What happened to you to make you so bitter towards harmless humanities cranks?
The whole point of the article is that there are too many Ph.Ds out there. One way to get noticed is to do work in new areas - either reexamining an older work through the prism of newer theories, examining a newer book/artist that hasn't had a lot of critical attention paid to it yet, or tearing down someone else's criticism of older work.
The humanities isn't narrowing, it's broadening. I assure you there are just as many people studying the classics as there were before, but there are also people following other interests that have more meaning for them - people spending their time on minority authors, foreign works, the avant garde, or radically different approaches to criticism. There's also a lot of political ax-grinding and agenda-driven studies, but that comes from being in such a personal field.
It's easy to set up a strawman argument against professors who write theses about things you don't understand or don't want to understand or don't think are valid art (let's not go there), but it's still a pretty small area of interest. You are, however, more likely to hear some (cultural) conservative bitching about corner-case dissertations and minor gallery pieces made with menstrual blood, and whatever happened to gosh-darn UNDERSTANDABLE art, in the same way that you get old-timer laments about how violent the country has become when crime is at an all-time low, or how every teenager dresses like a prostitute because Miley Cyrus.
There has been a backlash against 70s-80s style Continental theory for quite some time now - the heyday of 'overly theoretical' has died down. But also... why should undergrads dictate what they should be taught? I promise you, any high-schooler coming into Lit 101 has a pretty narrow view of how to interact with art, because that's just not taught in high school, because high school English is geared towards SAT scoring. It's difficult to learn new ways of reading outside of the common-sense interpretations, the "what does X symbolize?" essay questions printed in sophomore textbooks. If all you want to do is talk about what base symbolism means and whether characters have 'realistic' depictions, or bear testimony about how deeply something moved you, why pay thousands in tuition when you could just join a reading circle?
What is so scary about learning new frameworks with which to interpret art? Placing works in context, historically and stylistically and politically? Spending some time thinking about how meanings are produced? Examining how something completely constructed and with a particular motivation can end up seeming so 'natural' and 'true'? Learning to completely disregard authorial intention in favor of coming up with your own meaning for something, OR learning more about an author and how the circumstances they lived in shaped their thought and style? Examining cultural or historical bias in older works through today's ideas about race, class, ethnicity, gender/sexuality, political power, psychology, etc? About looking beyond 'obvious' meanings? Learning a bit more about linguistics and grammar and cognitive language processing?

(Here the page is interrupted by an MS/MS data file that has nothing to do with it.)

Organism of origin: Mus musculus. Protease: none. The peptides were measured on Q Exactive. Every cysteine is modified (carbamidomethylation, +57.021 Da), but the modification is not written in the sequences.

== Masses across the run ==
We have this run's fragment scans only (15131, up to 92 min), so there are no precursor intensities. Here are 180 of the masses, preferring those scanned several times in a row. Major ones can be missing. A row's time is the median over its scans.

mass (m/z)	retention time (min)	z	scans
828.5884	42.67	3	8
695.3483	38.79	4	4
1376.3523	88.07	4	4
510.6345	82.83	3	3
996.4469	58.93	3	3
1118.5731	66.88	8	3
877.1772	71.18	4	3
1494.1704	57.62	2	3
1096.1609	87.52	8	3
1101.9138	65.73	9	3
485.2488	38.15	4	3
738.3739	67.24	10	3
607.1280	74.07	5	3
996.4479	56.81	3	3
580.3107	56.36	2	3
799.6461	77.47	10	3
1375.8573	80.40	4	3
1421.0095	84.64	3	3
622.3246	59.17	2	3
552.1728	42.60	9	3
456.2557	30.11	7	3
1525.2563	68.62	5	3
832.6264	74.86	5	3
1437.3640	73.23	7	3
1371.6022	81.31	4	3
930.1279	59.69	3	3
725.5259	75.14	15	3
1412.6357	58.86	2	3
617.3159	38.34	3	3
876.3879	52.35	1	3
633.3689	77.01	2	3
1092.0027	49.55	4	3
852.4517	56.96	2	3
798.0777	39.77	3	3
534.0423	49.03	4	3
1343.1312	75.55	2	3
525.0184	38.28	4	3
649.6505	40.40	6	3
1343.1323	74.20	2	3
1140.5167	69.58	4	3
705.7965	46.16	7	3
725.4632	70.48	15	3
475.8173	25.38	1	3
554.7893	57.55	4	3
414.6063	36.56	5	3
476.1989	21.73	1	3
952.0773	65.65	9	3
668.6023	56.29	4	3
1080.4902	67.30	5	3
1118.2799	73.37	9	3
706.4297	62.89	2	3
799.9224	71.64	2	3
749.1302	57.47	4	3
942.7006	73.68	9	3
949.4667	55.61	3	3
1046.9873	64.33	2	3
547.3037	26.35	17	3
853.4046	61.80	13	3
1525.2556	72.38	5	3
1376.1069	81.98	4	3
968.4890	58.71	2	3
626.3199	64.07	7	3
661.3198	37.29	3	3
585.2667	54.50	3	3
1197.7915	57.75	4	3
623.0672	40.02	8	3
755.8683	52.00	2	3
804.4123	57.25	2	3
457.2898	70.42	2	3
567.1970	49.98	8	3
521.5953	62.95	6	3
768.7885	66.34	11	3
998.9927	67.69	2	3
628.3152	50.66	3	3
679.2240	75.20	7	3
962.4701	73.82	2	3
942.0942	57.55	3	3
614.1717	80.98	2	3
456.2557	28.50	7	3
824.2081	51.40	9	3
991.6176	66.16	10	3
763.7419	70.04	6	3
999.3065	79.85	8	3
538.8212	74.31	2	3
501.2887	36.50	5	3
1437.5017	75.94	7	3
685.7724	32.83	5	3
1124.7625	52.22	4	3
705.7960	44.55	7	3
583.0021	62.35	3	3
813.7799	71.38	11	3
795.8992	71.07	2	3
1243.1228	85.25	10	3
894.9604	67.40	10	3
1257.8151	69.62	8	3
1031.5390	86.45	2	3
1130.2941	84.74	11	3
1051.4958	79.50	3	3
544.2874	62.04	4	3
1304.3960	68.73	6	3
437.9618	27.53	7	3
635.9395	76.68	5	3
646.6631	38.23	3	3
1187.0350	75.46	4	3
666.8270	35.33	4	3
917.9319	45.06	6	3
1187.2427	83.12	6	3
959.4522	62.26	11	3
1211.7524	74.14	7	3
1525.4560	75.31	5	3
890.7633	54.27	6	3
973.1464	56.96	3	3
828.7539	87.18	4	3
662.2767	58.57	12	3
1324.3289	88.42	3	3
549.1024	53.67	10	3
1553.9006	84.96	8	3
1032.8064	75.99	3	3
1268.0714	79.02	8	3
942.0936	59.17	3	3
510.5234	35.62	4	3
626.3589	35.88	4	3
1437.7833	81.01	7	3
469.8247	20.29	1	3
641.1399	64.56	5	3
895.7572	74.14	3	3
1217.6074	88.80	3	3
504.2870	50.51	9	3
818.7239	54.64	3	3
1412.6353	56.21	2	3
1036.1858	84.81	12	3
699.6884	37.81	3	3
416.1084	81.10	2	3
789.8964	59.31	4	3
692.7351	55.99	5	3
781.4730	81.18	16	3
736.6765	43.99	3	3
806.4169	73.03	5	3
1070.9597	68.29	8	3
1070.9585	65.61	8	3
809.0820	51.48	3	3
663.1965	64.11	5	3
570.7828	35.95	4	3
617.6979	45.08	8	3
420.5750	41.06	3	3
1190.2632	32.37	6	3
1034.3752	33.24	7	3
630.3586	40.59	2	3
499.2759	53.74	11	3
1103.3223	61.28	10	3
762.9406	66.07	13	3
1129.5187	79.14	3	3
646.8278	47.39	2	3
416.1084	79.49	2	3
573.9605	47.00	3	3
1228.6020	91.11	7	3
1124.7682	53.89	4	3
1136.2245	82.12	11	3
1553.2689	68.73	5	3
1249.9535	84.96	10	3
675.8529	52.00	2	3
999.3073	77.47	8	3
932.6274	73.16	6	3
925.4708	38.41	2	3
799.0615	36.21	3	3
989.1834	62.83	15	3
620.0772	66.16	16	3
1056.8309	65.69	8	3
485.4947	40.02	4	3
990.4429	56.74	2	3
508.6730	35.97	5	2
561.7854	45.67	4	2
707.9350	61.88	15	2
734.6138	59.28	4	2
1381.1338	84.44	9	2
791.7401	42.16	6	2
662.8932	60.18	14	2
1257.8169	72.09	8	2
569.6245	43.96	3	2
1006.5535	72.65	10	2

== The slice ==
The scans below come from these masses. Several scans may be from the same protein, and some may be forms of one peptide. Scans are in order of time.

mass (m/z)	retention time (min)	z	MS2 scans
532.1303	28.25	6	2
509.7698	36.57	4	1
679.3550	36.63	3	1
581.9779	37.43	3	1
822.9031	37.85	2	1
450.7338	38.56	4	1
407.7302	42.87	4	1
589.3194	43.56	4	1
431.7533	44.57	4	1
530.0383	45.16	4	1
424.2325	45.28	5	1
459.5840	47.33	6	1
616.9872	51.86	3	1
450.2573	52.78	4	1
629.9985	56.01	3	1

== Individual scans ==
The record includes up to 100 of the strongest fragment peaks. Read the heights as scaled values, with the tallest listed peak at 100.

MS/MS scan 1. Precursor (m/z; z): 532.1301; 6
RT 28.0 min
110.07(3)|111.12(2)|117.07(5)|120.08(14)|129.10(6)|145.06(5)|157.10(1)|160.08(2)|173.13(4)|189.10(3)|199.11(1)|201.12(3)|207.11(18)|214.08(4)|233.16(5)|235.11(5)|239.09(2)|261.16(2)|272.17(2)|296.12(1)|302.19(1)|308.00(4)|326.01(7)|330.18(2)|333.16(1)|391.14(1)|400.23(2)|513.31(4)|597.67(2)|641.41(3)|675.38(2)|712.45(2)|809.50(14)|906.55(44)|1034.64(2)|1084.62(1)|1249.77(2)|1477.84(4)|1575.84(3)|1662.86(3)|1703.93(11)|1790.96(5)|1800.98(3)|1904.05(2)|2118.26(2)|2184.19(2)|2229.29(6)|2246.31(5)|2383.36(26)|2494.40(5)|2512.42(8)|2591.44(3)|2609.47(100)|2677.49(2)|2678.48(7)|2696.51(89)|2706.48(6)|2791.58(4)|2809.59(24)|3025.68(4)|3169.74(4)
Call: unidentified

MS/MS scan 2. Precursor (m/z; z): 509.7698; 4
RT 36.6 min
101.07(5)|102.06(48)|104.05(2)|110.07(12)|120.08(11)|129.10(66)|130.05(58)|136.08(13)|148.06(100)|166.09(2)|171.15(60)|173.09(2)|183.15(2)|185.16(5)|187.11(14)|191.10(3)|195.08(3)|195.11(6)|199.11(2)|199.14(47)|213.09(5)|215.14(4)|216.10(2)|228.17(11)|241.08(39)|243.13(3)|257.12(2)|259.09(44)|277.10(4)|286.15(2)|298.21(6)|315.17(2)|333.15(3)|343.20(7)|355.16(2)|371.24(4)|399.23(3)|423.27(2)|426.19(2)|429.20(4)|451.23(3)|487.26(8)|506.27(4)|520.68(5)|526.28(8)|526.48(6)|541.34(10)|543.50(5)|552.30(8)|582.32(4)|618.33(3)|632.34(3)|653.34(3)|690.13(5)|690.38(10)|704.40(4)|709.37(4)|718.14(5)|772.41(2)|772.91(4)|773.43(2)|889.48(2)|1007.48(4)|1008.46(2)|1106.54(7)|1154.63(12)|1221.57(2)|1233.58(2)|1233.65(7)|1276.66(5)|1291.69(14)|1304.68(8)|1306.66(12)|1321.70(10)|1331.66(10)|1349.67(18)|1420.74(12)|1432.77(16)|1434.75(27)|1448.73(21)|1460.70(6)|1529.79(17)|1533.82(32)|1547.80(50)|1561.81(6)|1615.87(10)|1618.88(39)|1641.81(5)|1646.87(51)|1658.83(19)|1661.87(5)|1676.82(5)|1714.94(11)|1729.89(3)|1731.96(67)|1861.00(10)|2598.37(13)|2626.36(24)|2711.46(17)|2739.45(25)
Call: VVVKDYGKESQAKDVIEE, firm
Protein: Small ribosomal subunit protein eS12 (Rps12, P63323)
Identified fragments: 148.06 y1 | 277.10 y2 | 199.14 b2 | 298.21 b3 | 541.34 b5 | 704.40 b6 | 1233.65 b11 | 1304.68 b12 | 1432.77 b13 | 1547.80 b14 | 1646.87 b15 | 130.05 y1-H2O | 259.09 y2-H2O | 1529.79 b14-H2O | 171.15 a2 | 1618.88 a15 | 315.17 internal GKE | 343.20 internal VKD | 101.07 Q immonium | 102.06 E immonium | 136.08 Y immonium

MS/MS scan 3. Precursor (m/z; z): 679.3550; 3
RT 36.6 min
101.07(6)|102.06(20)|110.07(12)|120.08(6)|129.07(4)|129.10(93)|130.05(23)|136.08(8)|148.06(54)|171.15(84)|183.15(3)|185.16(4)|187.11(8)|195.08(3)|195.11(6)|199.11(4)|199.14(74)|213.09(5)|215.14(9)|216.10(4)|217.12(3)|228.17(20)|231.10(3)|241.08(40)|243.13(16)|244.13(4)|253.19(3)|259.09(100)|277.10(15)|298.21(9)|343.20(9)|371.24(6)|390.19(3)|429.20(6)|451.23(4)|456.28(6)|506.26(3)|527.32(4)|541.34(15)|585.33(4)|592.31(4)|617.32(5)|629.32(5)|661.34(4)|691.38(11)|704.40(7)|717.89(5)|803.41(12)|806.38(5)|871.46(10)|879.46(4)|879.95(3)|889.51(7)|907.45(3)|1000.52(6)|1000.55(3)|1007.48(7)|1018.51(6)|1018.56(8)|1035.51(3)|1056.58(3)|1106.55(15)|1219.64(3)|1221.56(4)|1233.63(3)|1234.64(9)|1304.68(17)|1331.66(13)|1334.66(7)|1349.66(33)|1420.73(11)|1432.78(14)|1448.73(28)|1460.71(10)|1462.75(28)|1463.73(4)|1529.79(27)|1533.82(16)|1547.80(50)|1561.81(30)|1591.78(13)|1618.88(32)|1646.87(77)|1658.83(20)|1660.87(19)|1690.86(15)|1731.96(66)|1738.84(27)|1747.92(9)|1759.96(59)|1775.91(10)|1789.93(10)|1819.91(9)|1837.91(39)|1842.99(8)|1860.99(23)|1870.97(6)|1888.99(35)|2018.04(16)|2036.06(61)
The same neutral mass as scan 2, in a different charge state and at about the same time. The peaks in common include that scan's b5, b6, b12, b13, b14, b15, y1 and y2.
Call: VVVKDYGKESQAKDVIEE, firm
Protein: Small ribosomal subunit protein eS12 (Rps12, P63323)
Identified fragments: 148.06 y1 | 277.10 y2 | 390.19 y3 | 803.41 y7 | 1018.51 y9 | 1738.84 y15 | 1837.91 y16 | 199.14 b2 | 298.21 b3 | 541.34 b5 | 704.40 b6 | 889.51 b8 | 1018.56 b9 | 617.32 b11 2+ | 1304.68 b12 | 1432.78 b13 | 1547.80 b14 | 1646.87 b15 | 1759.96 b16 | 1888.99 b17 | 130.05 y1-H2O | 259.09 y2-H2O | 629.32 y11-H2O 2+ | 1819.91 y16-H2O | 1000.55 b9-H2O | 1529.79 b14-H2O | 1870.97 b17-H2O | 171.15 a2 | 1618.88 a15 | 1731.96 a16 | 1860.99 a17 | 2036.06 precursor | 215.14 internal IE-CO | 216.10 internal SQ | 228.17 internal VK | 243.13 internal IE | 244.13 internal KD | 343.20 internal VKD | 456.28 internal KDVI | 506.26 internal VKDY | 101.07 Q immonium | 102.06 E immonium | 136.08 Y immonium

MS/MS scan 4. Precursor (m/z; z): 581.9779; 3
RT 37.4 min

All those things take a bit of "theory," because you kind of need a framework of words and concepts to be able to articulate them - how do you describe what you don't know how to describe because you haven't known to look for it before? Or if you don't need them, it's certainly easier to have a pre-established dictionary of terms to work with than to reinvent the wheel in every paper you write. Theory is shorthand for complex ideas. It's jargon, but no worse than reading a scientific paper without enough preparation. It makes no sense to an outsider, and people feel threatened by that for some reason - the big scary professor doesn't make sense to me, therefore he doesn't deserve a living. Kind of like how some people don't understand science, therefore it's wrong or incomprehensible or against the natural order of things because it doesn't make sense according to what I've seen with my own two eyes or it's those goddamn liberals pushing their values on me to take away my oil and turn our children into perverts and drug-users (which, I'll admit... art does kind of have a tendency to doing that.) It's not grounded in something I can easily understand without learning something or using a different viewpoint, therefore it's bullshit.
Humanities and science aren't enemies - ignorance is their joint enemy. There shouldn't be such enmity between the two; one investigates natural truth, one examines man-made truths. The problem with the humanities isn't the content or spirit of it, which is simply finding/learning how to create new meanings, but economic and political aspects of academia, based on the choices our culture has made about its value.